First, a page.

All of a sudden, it happens. At 5:30 AM, after having trekked for over 5 hours we were greeted by rapid enemy gunfire when we finally reached our destination. To say that it dampens one spirit might be a bit of an understatement. In any case the sensation is short lived as the adrenaline kicks in. What followed thereon was even more distressing. Searching for an enemy who you can’t see but who sees your every move. This Stevie Wonder version of Cat and Mouse continued hour, after hour, after hour, till we finally got the order to leave our positions as the jets and the drones took over the fight.  When we finally began to move it was 6PM. We had been on top of that merciless precipice for over 12 hours with no shade from the unrelenting heat.

My team was dehydrated and so was I. Our hearts sank as we realised that we need to do the same march back, but this time without any water. In a desperate and foolish attempt we even tried drinking the Saline transfusion packs that we had in our emergency medical kit. The liquid was so salty that we ended up regurgitating the contents only making matters worse.

This hadn’t happened in the training exercises. Sure we had some tough times, but there was no tactical response to this situation. Where was the handbook that told us what to do in this kind of a scenario? As my tongue began to swell because of the dehydration, a sudden realization came upon me. There was no one I could ask these questions to. You see this time, I wasn’t a young recruit anymore. I was the Caporal.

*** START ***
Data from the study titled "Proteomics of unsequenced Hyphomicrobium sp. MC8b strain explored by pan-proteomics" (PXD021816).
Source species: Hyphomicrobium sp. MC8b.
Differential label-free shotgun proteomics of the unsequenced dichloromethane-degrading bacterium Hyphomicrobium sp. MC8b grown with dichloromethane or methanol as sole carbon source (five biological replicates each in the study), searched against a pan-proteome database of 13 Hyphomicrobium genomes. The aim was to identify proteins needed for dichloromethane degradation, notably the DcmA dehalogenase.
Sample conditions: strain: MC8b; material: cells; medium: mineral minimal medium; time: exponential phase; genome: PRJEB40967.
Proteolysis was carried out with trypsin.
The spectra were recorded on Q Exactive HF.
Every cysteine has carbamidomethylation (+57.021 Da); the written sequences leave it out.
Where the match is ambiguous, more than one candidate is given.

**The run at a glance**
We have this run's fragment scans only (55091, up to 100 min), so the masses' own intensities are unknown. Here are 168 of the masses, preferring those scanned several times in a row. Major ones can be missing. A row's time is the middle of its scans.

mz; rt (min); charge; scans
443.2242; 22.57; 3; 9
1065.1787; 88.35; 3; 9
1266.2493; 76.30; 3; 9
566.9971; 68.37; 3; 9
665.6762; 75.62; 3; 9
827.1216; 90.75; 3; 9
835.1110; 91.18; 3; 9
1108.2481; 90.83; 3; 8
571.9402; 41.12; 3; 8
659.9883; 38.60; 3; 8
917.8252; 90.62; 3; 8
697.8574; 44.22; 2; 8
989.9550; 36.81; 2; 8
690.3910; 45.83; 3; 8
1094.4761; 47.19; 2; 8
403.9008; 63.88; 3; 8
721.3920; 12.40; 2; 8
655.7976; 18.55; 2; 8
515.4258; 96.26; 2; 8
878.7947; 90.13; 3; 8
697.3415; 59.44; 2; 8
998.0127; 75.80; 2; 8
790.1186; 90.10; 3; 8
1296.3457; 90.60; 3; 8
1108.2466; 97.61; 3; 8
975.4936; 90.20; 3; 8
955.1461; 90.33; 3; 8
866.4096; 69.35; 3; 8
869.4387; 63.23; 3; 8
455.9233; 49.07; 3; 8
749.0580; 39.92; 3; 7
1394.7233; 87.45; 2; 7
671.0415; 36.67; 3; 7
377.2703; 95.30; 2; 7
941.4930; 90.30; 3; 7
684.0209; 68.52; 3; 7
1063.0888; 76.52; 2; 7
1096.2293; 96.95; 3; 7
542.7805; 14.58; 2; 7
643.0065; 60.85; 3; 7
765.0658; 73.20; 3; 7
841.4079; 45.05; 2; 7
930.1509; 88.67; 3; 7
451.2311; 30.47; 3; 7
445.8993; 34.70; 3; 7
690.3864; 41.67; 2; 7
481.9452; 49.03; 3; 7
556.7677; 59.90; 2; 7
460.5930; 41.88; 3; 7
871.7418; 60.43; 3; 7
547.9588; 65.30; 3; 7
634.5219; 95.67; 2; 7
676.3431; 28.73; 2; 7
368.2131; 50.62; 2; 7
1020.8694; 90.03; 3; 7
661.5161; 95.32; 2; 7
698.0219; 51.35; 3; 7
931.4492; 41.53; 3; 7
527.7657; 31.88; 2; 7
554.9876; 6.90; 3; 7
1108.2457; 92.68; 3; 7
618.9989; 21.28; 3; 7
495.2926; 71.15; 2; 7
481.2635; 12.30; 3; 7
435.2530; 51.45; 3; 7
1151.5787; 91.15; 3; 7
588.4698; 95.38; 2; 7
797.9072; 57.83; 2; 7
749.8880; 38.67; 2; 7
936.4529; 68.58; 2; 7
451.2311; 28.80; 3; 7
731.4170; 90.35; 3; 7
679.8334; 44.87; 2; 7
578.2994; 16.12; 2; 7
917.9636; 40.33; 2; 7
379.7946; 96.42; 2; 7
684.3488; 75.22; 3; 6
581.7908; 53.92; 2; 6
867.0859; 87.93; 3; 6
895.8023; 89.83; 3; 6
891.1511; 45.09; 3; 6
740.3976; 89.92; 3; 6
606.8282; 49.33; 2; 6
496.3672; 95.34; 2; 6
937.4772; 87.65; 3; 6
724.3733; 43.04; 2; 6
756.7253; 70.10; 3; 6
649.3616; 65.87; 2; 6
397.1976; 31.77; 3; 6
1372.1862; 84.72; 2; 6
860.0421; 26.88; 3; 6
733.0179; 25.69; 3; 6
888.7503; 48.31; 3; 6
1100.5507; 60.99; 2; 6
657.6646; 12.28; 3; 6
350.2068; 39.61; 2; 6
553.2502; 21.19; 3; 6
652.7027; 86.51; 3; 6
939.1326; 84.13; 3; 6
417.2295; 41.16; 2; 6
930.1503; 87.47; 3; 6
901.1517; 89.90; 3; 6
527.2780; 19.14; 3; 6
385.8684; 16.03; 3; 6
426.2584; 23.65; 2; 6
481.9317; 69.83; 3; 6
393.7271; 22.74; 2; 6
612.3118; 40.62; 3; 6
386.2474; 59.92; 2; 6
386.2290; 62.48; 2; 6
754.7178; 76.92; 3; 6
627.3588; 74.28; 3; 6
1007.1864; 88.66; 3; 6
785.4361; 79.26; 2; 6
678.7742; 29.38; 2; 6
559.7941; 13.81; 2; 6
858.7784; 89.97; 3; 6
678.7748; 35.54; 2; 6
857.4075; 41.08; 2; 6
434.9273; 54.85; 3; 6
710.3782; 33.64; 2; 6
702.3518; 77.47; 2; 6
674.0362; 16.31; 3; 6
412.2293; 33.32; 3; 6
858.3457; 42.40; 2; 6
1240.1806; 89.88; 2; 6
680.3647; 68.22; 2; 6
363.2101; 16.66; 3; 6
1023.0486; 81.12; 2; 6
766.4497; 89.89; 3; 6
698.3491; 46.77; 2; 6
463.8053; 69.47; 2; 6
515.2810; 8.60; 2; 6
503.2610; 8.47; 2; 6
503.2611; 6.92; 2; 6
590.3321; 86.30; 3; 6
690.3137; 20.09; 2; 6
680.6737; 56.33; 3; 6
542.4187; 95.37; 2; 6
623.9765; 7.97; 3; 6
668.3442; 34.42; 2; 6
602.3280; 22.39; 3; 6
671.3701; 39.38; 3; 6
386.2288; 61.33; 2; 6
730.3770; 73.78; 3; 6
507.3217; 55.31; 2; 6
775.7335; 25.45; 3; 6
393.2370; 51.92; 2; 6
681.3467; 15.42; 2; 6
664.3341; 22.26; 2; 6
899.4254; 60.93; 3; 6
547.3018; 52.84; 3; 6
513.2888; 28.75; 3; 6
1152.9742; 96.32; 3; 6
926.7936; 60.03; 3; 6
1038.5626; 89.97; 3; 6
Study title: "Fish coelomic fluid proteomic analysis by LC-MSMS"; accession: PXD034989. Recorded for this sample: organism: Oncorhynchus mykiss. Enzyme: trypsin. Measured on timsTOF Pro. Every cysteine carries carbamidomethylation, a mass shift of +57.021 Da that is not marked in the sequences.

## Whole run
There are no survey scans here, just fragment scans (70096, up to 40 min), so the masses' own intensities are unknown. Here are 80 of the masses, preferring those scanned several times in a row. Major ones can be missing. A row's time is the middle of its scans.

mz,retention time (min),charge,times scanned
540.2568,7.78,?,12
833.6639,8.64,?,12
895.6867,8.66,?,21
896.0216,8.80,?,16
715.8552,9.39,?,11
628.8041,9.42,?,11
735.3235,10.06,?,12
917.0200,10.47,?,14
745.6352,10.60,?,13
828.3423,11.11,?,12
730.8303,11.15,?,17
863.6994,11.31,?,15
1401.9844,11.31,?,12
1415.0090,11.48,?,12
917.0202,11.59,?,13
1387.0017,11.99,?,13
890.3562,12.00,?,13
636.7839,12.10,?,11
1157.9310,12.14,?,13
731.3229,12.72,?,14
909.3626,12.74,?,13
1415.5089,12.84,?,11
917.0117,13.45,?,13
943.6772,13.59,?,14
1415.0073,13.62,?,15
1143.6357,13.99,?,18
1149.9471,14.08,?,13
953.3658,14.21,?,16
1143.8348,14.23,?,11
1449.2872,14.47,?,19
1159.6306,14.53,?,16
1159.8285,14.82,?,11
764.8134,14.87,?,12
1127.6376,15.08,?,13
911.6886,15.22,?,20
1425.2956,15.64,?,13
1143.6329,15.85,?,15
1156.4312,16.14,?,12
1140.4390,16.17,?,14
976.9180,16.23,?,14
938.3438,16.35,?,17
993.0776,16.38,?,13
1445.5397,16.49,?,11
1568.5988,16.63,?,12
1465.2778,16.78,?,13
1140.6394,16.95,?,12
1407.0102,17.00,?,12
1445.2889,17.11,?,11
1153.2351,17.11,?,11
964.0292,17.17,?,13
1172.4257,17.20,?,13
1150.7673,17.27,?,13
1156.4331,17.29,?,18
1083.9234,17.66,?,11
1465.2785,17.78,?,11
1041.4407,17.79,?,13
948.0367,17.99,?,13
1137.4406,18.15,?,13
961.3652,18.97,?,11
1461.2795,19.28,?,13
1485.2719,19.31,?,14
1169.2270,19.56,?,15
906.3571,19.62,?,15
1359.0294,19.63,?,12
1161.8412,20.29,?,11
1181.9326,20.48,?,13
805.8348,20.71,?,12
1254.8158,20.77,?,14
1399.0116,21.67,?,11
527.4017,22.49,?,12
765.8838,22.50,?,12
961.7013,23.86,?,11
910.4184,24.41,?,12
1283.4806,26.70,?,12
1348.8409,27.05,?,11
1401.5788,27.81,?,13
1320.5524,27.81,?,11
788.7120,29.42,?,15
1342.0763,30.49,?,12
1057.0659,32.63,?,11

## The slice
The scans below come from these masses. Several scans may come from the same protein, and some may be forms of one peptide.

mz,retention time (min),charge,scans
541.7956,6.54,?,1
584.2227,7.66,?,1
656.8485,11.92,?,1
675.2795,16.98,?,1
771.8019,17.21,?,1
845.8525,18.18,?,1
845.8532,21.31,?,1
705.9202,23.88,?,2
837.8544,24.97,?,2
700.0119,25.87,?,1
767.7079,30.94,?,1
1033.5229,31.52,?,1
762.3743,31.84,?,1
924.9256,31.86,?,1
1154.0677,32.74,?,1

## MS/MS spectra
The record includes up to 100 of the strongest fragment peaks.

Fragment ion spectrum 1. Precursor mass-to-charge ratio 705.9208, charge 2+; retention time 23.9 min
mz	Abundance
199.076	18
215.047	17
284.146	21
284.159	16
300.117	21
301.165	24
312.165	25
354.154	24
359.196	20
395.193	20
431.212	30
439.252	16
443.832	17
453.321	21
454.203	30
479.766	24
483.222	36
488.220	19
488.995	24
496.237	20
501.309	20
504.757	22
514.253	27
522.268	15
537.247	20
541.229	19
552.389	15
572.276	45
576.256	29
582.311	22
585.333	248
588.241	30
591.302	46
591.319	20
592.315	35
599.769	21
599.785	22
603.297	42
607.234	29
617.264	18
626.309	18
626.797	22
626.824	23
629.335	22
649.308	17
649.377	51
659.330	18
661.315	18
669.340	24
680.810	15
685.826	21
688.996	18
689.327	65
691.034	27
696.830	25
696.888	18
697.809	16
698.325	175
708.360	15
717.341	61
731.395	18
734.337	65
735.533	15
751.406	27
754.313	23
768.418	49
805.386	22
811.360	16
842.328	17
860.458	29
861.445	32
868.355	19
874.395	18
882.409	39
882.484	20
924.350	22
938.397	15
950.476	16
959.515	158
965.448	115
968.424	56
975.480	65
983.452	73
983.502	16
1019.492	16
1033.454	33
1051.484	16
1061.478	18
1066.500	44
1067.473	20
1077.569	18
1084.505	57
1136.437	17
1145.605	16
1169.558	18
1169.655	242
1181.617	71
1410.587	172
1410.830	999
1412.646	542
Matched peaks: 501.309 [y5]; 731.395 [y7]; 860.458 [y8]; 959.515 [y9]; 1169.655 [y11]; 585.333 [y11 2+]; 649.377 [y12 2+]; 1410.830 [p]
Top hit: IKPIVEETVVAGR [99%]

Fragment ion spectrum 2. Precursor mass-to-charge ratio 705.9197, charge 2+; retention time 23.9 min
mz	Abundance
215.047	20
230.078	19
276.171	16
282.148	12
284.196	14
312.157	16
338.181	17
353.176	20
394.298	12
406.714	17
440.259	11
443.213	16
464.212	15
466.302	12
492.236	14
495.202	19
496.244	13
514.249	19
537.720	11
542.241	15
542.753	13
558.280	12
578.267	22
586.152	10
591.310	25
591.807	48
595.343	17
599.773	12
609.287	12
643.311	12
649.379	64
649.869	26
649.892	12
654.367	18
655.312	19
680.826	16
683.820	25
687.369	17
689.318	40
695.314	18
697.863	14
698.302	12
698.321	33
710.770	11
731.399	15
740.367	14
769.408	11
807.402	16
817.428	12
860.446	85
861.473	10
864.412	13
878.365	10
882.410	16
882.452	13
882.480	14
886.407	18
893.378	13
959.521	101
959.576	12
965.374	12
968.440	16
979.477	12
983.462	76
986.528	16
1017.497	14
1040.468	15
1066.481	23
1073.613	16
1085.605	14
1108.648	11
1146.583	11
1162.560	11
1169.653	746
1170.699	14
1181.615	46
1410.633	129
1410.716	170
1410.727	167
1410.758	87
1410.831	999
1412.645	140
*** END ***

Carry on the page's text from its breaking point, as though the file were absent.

Before I knew that the words were out of my mouth, I found myself bellowing, “Keep your heads up, put one foot in front of the other, and focus on getting to the bottom of that goddamn hill.” It was a surreal sensation, but one that came with an immense amount of clarity. In one epiphanic sweep I knew what had to be done. My priority was to get my team to safety in the shortest possible time. As this moment of realisation came upon me, it was followed by a sense of duty that erased any form of self-pity. Huffing and puffing, we managed to reach the bottom of the hill at 4am the next morning. It was definitely the longest day of my life, so far.

That day had a transformative effect on me, as on others. For me, it was almost as if the element of self-pity had been lobotomized from my psyche. This new form of consciousness led me to understand that as individuals, we are capable of surmounting enormous amounts of hardship in order to achieve an honourable goal. In fact the pain literally subsides as the goal gets closer. As this sensation overwhelmed my senses, I looked around me for other examples and people with whom I could share this same sense of empathy.

Surprisingly, I didn’t have to look far. The villagers in whose villages we often patrolled, all shared this emotion and sense of duty. As I noticed the challenges faced by them on a daily basis, my one day adventure extravaganza began to pale in comparison on a scale of difficulty. Here was a race of people who had been unwillingly been put in a hostile environment in their own homes, but continued with their lives with a sense of duty…Duty to their beliefs, their families and to their traditions. Imagine the courage that would be required to do that every day.